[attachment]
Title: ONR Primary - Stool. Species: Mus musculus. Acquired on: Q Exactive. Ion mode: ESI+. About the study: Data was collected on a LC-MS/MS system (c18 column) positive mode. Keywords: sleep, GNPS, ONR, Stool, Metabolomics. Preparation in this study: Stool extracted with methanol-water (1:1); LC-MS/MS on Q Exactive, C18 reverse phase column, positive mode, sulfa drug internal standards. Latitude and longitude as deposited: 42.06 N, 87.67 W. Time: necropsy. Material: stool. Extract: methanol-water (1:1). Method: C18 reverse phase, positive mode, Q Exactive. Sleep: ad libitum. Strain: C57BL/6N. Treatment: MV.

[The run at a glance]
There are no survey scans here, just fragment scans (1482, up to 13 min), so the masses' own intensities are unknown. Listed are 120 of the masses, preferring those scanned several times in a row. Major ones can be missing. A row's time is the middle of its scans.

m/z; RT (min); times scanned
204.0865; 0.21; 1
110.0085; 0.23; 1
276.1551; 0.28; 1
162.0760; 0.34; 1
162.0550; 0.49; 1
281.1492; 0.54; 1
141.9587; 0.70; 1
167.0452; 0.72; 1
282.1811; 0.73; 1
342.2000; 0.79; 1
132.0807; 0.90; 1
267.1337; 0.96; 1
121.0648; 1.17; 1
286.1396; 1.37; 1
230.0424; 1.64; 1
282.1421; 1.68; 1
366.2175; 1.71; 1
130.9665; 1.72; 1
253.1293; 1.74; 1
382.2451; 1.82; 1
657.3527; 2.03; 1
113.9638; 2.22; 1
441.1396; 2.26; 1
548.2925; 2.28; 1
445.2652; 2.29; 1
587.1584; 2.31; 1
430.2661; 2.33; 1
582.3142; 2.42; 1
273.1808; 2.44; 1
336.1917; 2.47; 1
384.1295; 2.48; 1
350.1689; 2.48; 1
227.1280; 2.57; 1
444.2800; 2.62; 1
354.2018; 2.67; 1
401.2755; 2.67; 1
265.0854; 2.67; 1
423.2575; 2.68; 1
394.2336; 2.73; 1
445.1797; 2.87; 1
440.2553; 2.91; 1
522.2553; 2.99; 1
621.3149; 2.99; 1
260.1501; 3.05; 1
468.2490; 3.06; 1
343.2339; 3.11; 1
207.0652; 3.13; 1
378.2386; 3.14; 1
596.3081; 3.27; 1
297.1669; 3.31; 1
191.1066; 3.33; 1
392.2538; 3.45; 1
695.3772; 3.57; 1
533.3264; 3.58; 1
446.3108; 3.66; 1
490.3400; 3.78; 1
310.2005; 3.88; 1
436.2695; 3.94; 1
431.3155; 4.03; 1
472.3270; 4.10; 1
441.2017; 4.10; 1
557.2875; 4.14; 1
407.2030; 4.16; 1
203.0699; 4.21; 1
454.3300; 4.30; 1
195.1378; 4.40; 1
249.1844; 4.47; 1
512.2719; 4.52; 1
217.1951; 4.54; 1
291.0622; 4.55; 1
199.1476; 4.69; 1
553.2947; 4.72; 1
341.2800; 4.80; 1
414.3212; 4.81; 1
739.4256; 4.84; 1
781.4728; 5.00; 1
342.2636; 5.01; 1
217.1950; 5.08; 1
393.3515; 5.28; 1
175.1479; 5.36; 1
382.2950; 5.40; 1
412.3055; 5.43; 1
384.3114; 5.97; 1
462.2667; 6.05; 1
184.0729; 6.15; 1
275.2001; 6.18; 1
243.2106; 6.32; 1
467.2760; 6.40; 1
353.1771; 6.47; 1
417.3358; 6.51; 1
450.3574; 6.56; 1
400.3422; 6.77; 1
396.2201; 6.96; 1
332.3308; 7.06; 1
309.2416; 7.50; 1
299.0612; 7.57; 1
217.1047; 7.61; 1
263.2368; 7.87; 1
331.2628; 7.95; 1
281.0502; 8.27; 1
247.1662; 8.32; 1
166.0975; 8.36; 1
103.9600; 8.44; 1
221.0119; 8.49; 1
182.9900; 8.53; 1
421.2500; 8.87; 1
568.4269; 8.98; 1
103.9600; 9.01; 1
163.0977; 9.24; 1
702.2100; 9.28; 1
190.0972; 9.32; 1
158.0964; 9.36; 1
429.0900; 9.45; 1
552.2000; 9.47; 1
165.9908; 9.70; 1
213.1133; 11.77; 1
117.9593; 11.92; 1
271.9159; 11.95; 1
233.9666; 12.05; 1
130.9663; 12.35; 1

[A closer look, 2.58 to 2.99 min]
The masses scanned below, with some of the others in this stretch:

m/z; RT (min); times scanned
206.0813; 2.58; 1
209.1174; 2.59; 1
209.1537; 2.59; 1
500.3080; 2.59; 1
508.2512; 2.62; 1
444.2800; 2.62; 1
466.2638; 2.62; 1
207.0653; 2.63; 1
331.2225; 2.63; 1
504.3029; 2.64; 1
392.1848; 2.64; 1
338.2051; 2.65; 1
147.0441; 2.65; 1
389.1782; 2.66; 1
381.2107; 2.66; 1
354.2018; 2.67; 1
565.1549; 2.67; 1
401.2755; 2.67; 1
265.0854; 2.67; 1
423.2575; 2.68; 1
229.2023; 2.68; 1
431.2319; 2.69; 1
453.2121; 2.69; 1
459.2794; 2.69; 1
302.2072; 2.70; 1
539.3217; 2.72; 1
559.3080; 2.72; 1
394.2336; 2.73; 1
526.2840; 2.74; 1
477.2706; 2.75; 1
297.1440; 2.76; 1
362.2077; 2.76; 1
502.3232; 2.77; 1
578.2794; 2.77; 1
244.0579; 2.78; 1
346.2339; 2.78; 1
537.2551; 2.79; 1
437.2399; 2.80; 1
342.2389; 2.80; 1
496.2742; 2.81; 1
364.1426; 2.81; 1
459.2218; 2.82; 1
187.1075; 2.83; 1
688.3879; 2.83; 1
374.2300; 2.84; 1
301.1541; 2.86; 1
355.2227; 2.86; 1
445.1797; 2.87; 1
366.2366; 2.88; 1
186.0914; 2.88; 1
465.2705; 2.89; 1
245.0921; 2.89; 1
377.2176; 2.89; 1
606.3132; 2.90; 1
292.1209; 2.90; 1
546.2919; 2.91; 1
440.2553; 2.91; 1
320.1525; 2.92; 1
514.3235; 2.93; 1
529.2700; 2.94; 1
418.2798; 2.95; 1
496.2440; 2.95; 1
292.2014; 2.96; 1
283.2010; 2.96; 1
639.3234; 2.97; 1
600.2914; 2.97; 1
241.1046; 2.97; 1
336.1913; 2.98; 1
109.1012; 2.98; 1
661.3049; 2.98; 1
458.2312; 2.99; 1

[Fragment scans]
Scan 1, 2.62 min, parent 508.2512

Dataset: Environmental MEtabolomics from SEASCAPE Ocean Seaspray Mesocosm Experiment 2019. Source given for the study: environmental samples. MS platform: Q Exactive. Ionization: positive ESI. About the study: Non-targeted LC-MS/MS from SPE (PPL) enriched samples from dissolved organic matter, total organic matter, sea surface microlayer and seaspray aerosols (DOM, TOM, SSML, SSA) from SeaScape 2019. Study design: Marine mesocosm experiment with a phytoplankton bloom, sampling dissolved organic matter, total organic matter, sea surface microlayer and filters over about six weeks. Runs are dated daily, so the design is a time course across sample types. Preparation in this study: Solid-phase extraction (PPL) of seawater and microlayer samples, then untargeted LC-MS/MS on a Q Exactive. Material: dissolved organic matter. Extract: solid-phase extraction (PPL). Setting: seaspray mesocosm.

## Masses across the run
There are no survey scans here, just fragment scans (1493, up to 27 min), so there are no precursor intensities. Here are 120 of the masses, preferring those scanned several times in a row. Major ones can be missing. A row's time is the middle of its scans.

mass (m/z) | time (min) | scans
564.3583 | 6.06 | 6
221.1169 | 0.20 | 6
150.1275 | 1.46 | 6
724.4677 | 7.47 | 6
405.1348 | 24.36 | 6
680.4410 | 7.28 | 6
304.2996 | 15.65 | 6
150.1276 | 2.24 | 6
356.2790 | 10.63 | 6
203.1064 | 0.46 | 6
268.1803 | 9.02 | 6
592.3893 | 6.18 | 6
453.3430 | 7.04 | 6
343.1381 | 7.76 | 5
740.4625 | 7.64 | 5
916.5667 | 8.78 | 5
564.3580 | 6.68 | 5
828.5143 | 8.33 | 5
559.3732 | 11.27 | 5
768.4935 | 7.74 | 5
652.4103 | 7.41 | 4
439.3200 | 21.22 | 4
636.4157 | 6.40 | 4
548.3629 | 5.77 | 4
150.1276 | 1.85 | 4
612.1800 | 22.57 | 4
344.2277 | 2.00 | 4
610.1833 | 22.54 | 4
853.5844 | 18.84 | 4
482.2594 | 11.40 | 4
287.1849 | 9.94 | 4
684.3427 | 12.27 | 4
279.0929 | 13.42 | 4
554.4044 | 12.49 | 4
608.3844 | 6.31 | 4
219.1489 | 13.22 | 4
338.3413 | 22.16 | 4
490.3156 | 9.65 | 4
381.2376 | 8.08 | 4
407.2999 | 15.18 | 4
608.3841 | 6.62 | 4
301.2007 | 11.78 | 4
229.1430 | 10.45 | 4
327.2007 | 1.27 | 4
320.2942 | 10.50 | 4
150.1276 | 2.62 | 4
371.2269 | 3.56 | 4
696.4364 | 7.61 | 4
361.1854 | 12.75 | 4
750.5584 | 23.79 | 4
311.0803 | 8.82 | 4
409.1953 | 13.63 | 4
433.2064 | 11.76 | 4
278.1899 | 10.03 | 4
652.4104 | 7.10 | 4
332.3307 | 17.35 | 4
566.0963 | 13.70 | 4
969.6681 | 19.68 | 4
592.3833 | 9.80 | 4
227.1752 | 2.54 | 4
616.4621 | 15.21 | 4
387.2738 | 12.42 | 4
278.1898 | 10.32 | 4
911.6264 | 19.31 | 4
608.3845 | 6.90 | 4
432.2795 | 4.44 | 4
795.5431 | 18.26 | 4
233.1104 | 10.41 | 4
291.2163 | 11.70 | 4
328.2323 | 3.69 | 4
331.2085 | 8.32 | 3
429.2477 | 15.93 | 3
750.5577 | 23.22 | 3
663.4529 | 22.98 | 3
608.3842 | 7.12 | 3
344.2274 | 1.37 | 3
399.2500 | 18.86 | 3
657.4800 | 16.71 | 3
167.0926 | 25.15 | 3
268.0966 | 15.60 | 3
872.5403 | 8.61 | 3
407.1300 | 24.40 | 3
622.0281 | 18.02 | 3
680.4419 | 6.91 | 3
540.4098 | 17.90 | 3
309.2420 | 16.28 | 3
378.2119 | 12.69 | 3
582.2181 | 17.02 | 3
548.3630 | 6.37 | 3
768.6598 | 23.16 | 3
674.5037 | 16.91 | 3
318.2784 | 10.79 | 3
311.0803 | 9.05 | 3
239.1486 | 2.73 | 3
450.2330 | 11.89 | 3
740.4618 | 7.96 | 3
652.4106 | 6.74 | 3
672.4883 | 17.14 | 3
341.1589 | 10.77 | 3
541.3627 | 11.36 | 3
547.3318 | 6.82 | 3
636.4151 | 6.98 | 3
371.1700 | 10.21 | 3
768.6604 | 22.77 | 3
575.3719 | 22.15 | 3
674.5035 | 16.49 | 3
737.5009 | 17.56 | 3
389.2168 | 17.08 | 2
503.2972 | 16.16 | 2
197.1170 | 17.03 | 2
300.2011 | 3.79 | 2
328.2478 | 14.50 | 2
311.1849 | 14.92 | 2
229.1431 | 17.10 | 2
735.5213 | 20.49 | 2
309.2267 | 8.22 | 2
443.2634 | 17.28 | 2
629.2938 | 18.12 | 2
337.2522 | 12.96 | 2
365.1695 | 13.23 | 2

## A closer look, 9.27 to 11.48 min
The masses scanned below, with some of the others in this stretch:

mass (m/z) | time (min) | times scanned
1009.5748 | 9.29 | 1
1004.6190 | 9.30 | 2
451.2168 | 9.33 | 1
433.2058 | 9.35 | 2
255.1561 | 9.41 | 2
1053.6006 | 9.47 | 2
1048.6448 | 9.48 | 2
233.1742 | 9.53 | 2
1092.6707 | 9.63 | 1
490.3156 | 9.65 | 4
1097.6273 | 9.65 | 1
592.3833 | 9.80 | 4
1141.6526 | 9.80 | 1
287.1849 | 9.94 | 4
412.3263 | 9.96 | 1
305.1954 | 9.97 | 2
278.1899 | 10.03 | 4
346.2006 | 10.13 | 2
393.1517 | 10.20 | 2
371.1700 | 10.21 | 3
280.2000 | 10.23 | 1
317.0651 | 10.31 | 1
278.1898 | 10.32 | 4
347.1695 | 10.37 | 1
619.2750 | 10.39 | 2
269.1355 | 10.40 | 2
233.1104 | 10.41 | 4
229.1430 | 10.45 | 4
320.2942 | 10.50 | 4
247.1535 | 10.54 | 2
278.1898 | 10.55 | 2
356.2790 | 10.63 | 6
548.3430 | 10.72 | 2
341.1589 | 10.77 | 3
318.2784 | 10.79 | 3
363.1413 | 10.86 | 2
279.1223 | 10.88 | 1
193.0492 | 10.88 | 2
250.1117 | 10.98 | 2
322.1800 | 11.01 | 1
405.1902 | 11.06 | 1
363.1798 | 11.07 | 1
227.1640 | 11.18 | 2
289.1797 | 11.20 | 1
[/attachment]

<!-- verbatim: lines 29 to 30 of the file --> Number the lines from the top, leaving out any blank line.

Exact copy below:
445.2652; 2.29; 1
587.1584; 2.31; 1